I Opted Out of Facial Recognition at the Airport—It Wasn’t Easy

The announcement came as we began to board. Last month, I was at Detroit’s Metro Airport for a connecting flight to Southeast Asia. I listened as a Delta Air Lines staff member informed passengers that the boarding process would use facial recognition instead of passport scanners.

As a privacy-conscious person, I was uncomfortable boarding this way. I also knew I could opt out. Presumably, most of my fellow fliers did not: I didn’t hear a single announcement alerting passengers how to avoid the face scanners.

To figure out how to do so, I had to leave the boarding line, speak with a Delta representative at their information desk, get back in line, then request a passport scan when it was my turn to board. Federal agencies and airlines claim that facial recognition is an opt-out system, but my recent experience suggests they are incentivizing travelers to have their faces scanned—and disincentivizing them to sidestep the tech—by not clearly communicating alternative options. Last year, a Delta customer service representative reported that only 2 percent of customers opt out of facial-recognition. It’s easy to see why.

As I watched traveler after traveler stand in front of a facial scanner before boarding our flight, I had an eerie vision of a new privacy-invasive status quo. With our faces becoming yet another form of data to be collected, stored, and used, it seems we’re sleepwalking toward a hyper-surveilled environment, mollified by assurances that the process is undertaken in the name of security and convenience. I began to wonder: Will we only wake up once we no longer have the choice to opt out?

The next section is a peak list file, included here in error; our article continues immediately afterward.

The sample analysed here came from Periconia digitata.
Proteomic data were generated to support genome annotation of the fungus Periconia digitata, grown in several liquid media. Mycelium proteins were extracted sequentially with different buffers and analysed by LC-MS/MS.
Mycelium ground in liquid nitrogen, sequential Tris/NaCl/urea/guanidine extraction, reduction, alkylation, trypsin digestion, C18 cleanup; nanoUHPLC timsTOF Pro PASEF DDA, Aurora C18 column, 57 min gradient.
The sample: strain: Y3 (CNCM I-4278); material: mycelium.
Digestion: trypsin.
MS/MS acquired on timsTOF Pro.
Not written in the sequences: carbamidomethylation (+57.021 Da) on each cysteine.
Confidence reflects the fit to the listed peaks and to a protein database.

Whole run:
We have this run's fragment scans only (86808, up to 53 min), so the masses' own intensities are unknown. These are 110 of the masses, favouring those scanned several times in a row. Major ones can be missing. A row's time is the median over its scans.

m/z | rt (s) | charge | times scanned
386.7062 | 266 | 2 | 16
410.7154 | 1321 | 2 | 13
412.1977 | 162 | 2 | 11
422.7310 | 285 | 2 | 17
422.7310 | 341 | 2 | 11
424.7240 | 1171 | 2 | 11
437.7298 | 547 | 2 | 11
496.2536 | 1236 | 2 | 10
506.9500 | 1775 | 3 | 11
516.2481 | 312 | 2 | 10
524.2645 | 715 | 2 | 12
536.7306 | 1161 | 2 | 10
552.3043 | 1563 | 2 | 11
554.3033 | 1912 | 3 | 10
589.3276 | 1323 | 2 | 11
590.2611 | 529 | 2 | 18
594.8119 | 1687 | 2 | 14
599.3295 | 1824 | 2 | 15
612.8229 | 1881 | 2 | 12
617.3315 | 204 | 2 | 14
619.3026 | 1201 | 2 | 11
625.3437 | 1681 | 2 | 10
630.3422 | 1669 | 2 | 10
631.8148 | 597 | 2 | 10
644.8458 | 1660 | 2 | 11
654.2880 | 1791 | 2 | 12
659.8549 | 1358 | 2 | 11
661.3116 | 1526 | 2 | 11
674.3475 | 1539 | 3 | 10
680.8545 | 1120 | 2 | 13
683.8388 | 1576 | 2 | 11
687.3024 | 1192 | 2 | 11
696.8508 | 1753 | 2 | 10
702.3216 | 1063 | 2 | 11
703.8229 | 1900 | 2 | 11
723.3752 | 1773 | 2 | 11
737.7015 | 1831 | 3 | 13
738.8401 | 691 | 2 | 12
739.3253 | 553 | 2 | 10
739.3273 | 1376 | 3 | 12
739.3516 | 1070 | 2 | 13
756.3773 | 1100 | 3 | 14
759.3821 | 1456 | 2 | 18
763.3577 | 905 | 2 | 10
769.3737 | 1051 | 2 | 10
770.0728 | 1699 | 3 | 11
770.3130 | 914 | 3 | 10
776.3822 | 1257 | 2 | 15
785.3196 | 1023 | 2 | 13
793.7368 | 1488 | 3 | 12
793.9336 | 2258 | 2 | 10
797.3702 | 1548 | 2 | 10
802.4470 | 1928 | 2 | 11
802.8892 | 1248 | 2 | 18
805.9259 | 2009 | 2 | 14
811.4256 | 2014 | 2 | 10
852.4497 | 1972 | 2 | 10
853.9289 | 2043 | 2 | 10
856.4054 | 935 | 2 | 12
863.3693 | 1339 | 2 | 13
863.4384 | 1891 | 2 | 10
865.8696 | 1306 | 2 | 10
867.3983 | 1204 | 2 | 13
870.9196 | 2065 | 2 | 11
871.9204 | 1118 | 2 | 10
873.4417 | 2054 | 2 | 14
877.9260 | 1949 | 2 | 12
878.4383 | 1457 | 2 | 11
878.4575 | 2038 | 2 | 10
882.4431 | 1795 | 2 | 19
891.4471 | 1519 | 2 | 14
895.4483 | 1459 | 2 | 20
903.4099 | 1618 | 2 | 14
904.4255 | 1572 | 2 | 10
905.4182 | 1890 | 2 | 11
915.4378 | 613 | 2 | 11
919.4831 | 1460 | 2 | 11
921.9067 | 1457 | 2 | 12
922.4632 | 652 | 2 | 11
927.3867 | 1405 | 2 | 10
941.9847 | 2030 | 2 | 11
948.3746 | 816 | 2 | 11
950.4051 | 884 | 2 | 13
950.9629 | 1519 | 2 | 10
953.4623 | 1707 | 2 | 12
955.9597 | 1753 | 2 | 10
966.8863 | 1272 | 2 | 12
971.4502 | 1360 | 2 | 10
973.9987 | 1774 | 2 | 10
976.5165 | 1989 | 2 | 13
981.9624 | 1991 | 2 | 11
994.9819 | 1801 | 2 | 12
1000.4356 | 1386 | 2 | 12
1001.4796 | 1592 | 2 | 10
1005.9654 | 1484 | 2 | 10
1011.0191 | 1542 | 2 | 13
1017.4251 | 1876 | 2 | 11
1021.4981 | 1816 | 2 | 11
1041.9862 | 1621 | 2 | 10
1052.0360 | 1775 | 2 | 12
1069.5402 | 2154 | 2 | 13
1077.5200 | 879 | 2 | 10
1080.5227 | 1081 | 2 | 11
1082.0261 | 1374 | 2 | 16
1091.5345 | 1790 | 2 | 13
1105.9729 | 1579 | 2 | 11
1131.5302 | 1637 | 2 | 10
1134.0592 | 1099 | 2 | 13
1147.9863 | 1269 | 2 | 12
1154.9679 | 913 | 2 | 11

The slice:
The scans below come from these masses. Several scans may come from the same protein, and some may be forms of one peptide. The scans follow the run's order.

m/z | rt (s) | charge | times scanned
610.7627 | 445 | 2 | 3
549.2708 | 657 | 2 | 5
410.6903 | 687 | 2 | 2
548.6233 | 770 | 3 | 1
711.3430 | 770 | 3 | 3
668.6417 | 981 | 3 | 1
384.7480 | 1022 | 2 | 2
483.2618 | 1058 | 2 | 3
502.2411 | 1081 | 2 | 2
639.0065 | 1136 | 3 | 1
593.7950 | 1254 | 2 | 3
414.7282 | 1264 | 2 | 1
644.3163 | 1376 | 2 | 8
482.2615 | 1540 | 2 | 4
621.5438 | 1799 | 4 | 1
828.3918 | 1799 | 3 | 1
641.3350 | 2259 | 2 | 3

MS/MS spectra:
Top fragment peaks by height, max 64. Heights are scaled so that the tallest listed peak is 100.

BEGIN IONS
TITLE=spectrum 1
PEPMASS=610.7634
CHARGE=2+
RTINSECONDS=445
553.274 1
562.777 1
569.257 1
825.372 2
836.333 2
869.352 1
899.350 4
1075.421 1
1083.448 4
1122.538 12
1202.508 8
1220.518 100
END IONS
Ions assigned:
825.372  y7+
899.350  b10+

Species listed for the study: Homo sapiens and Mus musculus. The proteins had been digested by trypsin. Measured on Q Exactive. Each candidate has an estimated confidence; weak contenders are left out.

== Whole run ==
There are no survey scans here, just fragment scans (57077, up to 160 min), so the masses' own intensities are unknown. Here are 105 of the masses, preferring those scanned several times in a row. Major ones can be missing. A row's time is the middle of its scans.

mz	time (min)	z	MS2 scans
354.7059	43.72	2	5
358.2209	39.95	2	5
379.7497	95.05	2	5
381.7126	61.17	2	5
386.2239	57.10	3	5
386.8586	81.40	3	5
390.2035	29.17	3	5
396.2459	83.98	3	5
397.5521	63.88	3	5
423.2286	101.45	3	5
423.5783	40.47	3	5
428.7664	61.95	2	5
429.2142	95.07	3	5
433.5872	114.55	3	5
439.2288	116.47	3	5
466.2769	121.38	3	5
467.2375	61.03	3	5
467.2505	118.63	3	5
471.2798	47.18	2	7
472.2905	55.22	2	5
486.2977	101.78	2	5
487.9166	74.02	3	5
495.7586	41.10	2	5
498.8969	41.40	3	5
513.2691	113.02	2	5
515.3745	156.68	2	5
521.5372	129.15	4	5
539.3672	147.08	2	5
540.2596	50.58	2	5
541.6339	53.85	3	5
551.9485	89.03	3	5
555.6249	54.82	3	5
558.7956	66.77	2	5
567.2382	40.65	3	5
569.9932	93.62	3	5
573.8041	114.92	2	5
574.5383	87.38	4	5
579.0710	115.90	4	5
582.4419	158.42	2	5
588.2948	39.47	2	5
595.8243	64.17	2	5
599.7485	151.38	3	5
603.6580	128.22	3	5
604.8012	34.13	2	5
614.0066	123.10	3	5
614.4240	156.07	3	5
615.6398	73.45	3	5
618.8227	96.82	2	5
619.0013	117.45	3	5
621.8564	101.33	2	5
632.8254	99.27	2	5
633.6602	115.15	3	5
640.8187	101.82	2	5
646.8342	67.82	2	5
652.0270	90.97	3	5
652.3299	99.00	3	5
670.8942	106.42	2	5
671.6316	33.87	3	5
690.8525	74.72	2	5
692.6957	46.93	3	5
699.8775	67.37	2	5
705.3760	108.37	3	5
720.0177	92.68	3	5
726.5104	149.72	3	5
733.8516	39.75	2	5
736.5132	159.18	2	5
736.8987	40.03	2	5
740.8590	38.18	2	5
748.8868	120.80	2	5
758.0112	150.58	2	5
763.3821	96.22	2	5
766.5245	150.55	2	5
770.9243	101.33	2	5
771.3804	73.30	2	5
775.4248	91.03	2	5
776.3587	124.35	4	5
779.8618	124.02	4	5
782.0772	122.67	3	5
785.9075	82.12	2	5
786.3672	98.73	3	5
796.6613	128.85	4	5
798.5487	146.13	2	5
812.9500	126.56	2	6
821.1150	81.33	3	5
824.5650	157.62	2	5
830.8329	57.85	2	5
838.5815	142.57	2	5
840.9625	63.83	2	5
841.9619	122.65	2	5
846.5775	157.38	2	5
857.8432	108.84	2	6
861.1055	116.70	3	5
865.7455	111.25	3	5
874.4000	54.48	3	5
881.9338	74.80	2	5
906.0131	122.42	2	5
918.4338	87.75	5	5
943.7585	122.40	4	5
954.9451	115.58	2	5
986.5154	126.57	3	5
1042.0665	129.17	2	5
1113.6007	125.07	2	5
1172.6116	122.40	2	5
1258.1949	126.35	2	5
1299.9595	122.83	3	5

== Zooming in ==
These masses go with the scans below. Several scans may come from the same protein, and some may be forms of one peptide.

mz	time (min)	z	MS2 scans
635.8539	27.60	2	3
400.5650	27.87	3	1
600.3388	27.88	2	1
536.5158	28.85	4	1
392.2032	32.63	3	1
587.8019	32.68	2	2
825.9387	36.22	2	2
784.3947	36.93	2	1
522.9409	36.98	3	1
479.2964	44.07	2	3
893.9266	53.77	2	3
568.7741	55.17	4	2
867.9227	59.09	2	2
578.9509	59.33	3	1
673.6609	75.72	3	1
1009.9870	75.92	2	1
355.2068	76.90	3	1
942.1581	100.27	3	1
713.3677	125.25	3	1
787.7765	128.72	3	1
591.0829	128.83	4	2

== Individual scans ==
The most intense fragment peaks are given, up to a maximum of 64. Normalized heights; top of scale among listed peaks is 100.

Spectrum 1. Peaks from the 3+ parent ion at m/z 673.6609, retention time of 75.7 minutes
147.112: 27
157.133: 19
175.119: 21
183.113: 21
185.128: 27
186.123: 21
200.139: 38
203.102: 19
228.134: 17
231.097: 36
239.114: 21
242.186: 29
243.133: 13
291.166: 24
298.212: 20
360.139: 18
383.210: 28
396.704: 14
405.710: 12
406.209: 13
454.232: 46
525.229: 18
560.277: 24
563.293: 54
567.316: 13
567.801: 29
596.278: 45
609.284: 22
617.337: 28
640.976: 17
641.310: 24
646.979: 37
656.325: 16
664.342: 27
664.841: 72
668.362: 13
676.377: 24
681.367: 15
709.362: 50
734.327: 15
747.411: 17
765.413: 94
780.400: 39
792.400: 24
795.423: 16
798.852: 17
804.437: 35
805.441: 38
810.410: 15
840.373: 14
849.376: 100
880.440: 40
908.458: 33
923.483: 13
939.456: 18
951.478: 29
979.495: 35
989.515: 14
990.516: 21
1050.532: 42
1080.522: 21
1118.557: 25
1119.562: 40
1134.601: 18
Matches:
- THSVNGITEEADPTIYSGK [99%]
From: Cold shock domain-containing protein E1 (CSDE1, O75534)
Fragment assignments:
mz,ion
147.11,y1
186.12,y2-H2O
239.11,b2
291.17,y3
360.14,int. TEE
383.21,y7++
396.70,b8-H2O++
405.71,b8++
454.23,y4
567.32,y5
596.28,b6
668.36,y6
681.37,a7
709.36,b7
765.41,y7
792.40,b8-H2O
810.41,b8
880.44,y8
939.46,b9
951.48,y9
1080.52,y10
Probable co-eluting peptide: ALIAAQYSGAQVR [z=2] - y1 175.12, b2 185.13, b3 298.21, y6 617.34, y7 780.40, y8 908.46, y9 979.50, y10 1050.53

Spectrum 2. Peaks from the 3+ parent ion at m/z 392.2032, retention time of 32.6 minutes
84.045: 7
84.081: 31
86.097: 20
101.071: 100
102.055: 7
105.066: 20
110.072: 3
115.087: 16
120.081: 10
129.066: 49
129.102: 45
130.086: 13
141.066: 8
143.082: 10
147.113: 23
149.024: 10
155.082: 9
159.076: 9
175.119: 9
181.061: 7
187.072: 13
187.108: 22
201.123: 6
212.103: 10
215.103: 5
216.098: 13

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Until we have evidence that facial recognition is accurate and reliable—as opposed to simply convenient—travelers should avoid the technology where they can.

The facial recognition plan in US airports is built around the Customs and Border Protection Biometric Exit Program, which utilizes face-scanning technology to verify a traveler’s identity. CBP partners with airlines—including Delta, JetBlue, American Airlines, and others—to photograph each traveler while boarding. That image gets compared to one stored in a cloud-based photo-matching service populated with photos from visas, passports, or related immigration applications. The Biometric Exit Program is used in at least 17 airports, and a recently-released Department of Homeland Security report states that CBP anticipates having the ability to scan the faces of 97 percent of commercial air passengers departing the United States by 2023.

This rapid deployment of facial recognition in airports follows a 2017 executive order in which President Trump expedited former President Obama’s efforts to use biometric technology. The Transportation Security Administration has since unveiled its own plan to improve partnership with CBP and to introduce the technology throughout the airport. The opportunity for this kind of biometric collection infrastructure to feed into a broader system of mass surveillance is staggering, as is its ability to erode privacy.

Proponents of these programs often argue that facial recognition in airports promotes security while providing convenience. But abandoning privacy should not be a prerequisite for achieving security. And in the case of technology like facial recognition, the “solution” can quickly become a deep and troubling problem of its own.

For starters, facial recognition technology appears incapable of treating all passengers equally at this stage. Research shows that it is particularly unreliable for gender and racial minorities: one study, for example, found a 99 percent accuracy rate for white men, while the error rate for women who have darker skin reached up to 35 percent. This suggests that, for women and people of color, facial recognition could actually cause an increase in the likelihood to be unfairly targeted for additional screening measures.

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